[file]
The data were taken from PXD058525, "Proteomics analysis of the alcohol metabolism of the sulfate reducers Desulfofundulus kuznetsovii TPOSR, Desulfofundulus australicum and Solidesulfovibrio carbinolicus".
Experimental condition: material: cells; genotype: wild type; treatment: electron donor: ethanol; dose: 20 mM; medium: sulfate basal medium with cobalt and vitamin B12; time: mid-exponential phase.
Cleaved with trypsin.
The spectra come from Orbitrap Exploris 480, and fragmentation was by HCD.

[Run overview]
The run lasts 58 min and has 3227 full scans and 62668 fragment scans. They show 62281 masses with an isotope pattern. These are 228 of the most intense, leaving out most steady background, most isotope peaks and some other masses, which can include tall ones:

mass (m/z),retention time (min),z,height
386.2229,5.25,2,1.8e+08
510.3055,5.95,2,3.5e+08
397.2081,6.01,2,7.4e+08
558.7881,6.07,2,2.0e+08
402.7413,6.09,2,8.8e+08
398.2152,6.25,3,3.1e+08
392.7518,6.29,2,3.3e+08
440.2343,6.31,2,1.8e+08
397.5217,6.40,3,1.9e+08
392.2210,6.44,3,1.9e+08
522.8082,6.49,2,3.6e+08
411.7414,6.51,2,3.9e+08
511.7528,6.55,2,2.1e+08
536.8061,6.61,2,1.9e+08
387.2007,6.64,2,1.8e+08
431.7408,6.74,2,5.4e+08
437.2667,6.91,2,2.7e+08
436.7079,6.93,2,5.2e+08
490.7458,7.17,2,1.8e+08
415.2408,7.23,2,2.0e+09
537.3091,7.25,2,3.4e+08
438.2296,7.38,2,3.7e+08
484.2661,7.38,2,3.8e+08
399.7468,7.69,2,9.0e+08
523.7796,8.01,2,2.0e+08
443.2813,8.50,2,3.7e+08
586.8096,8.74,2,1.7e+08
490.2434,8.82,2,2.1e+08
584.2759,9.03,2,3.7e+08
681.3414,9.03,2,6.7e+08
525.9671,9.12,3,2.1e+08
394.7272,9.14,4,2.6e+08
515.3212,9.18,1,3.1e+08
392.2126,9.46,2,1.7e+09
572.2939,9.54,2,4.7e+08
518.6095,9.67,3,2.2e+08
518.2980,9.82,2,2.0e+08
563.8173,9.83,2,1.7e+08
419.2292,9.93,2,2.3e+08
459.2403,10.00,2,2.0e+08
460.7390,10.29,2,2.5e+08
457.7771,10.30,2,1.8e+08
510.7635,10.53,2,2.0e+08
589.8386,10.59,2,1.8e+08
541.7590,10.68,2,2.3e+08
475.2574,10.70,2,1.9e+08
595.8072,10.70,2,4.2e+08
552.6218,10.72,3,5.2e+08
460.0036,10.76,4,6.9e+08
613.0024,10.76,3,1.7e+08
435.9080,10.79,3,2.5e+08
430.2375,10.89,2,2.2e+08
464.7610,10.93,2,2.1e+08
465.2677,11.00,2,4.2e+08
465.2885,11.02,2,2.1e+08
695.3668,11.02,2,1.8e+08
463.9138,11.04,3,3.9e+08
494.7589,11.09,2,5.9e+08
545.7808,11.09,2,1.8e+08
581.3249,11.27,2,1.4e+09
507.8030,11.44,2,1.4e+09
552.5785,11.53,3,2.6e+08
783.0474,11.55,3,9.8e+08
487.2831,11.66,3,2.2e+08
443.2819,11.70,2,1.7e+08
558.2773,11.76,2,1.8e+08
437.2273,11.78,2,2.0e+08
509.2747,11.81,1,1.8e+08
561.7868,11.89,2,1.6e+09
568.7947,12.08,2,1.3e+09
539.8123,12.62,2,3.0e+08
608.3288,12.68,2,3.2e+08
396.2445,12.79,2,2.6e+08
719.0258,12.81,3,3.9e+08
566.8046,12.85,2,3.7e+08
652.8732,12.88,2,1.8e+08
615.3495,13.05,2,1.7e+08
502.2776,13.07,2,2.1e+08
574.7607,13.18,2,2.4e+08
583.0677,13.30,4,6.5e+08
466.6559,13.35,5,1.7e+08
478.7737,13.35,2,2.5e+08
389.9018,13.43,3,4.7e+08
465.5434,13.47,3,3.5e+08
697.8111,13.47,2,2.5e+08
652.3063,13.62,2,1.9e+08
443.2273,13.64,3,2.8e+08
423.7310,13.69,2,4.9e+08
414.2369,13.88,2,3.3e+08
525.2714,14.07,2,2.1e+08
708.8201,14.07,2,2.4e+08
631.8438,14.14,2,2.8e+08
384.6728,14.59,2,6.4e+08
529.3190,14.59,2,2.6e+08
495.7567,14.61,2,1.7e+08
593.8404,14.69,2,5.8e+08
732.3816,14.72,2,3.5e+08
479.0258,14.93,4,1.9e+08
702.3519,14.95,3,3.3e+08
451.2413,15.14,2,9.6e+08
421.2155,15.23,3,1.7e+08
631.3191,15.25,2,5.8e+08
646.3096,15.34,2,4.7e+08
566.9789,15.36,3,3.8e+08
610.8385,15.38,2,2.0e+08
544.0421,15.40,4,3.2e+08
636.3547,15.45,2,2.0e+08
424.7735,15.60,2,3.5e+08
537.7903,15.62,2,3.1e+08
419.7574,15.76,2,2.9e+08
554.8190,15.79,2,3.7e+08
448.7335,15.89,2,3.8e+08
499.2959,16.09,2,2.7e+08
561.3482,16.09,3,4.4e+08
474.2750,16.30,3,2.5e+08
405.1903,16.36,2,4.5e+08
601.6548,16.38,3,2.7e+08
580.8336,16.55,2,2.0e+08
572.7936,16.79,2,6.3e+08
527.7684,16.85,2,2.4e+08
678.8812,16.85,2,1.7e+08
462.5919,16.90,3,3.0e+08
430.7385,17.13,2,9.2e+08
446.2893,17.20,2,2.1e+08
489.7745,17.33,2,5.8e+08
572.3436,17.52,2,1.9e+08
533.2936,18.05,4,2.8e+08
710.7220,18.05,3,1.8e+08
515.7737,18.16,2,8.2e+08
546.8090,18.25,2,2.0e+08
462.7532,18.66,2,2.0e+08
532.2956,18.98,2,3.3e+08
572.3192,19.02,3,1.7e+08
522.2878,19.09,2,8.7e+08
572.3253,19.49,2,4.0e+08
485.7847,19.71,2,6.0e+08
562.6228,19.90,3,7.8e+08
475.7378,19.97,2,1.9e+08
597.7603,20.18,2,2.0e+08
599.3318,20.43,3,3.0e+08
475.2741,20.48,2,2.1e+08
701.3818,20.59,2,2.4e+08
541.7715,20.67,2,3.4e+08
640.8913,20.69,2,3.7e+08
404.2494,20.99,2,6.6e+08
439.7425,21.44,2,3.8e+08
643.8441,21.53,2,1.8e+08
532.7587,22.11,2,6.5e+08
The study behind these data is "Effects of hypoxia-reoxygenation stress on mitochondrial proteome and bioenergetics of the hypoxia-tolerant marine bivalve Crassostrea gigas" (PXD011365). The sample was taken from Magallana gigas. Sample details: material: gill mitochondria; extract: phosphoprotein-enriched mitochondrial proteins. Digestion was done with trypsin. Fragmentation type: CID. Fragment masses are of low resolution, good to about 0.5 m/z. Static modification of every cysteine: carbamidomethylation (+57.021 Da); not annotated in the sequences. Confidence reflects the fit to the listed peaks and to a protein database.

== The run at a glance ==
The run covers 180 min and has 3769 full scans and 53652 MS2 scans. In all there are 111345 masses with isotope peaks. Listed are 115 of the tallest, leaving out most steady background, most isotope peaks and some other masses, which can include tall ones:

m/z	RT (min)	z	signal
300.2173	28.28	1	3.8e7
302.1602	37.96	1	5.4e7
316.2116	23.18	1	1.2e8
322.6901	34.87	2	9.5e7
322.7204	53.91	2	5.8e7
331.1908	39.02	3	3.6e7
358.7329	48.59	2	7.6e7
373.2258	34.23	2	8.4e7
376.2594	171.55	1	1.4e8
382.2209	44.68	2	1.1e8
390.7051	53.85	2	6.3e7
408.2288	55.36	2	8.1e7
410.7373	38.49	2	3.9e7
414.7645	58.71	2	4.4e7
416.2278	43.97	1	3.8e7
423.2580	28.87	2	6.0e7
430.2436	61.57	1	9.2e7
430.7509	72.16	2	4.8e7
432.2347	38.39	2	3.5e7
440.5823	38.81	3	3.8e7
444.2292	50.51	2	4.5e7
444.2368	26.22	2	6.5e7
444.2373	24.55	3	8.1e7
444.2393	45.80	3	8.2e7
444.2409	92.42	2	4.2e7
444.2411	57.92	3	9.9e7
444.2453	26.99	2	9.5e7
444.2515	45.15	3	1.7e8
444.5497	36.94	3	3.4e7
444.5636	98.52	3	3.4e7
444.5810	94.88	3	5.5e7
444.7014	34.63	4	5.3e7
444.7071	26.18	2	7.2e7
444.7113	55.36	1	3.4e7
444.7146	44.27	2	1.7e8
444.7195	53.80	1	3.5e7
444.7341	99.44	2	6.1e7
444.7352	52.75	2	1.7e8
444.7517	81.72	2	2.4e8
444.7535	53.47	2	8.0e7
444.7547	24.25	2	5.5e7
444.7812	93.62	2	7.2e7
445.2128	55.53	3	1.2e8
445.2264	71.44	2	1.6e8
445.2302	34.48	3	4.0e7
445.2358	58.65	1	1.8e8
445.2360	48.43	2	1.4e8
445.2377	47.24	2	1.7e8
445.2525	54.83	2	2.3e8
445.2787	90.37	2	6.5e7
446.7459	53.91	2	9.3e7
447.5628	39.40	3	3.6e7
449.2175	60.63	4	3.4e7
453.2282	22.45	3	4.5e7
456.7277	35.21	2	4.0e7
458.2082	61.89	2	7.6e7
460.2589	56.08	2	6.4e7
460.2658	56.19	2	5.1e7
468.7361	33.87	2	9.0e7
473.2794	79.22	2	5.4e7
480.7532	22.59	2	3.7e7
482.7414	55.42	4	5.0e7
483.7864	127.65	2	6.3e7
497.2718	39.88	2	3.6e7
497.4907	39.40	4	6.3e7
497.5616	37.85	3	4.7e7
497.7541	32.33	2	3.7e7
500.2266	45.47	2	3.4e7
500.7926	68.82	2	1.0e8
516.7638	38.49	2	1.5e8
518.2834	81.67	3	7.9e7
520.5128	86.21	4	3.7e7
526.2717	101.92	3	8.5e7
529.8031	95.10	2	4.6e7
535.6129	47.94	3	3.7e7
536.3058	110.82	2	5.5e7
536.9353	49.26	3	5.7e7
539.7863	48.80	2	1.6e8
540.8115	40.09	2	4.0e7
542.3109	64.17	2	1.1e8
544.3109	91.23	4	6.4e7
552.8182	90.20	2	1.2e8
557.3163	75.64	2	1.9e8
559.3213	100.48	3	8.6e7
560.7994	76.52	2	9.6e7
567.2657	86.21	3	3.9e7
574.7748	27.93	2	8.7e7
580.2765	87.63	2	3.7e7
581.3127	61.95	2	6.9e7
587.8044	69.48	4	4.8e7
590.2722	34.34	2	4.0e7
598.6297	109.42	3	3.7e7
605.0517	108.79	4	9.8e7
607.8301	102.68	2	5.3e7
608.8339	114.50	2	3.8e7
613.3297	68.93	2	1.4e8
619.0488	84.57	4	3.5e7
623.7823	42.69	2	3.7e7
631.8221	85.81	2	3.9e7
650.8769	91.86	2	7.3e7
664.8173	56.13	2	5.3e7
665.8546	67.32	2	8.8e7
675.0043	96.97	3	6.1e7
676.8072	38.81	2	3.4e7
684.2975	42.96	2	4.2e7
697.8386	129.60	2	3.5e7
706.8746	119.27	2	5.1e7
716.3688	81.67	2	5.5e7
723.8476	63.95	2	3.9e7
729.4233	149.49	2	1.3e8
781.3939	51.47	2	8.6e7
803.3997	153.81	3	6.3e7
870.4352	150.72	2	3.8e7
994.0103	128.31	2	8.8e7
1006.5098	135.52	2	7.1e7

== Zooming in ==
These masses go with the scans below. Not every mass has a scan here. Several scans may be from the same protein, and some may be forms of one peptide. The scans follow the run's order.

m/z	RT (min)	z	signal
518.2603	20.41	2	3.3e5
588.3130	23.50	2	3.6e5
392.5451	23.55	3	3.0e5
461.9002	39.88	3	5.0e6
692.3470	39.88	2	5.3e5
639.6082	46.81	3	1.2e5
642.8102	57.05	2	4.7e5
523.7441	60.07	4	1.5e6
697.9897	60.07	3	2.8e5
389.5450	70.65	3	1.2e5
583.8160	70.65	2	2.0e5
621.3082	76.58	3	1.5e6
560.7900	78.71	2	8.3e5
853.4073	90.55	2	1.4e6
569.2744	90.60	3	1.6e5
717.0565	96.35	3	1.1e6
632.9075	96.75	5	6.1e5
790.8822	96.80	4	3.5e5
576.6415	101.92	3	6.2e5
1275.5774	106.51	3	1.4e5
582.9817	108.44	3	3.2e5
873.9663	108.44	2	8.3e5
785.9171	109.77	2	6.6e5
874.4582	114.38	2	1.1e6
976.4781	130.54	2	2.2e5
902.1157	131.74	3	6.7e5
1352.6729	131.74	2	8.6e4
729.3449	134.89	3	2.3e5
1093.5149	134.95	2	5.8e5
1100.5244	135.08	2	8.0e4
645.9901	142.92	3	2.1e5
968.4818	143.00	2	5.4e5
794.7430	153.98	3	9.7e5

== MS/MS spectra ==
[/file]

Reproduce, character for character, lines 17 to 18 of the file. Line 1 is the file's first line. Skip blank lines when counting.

392.2210,6.44,3,1.9e+08
522.8082,6.49,2,3.6e+08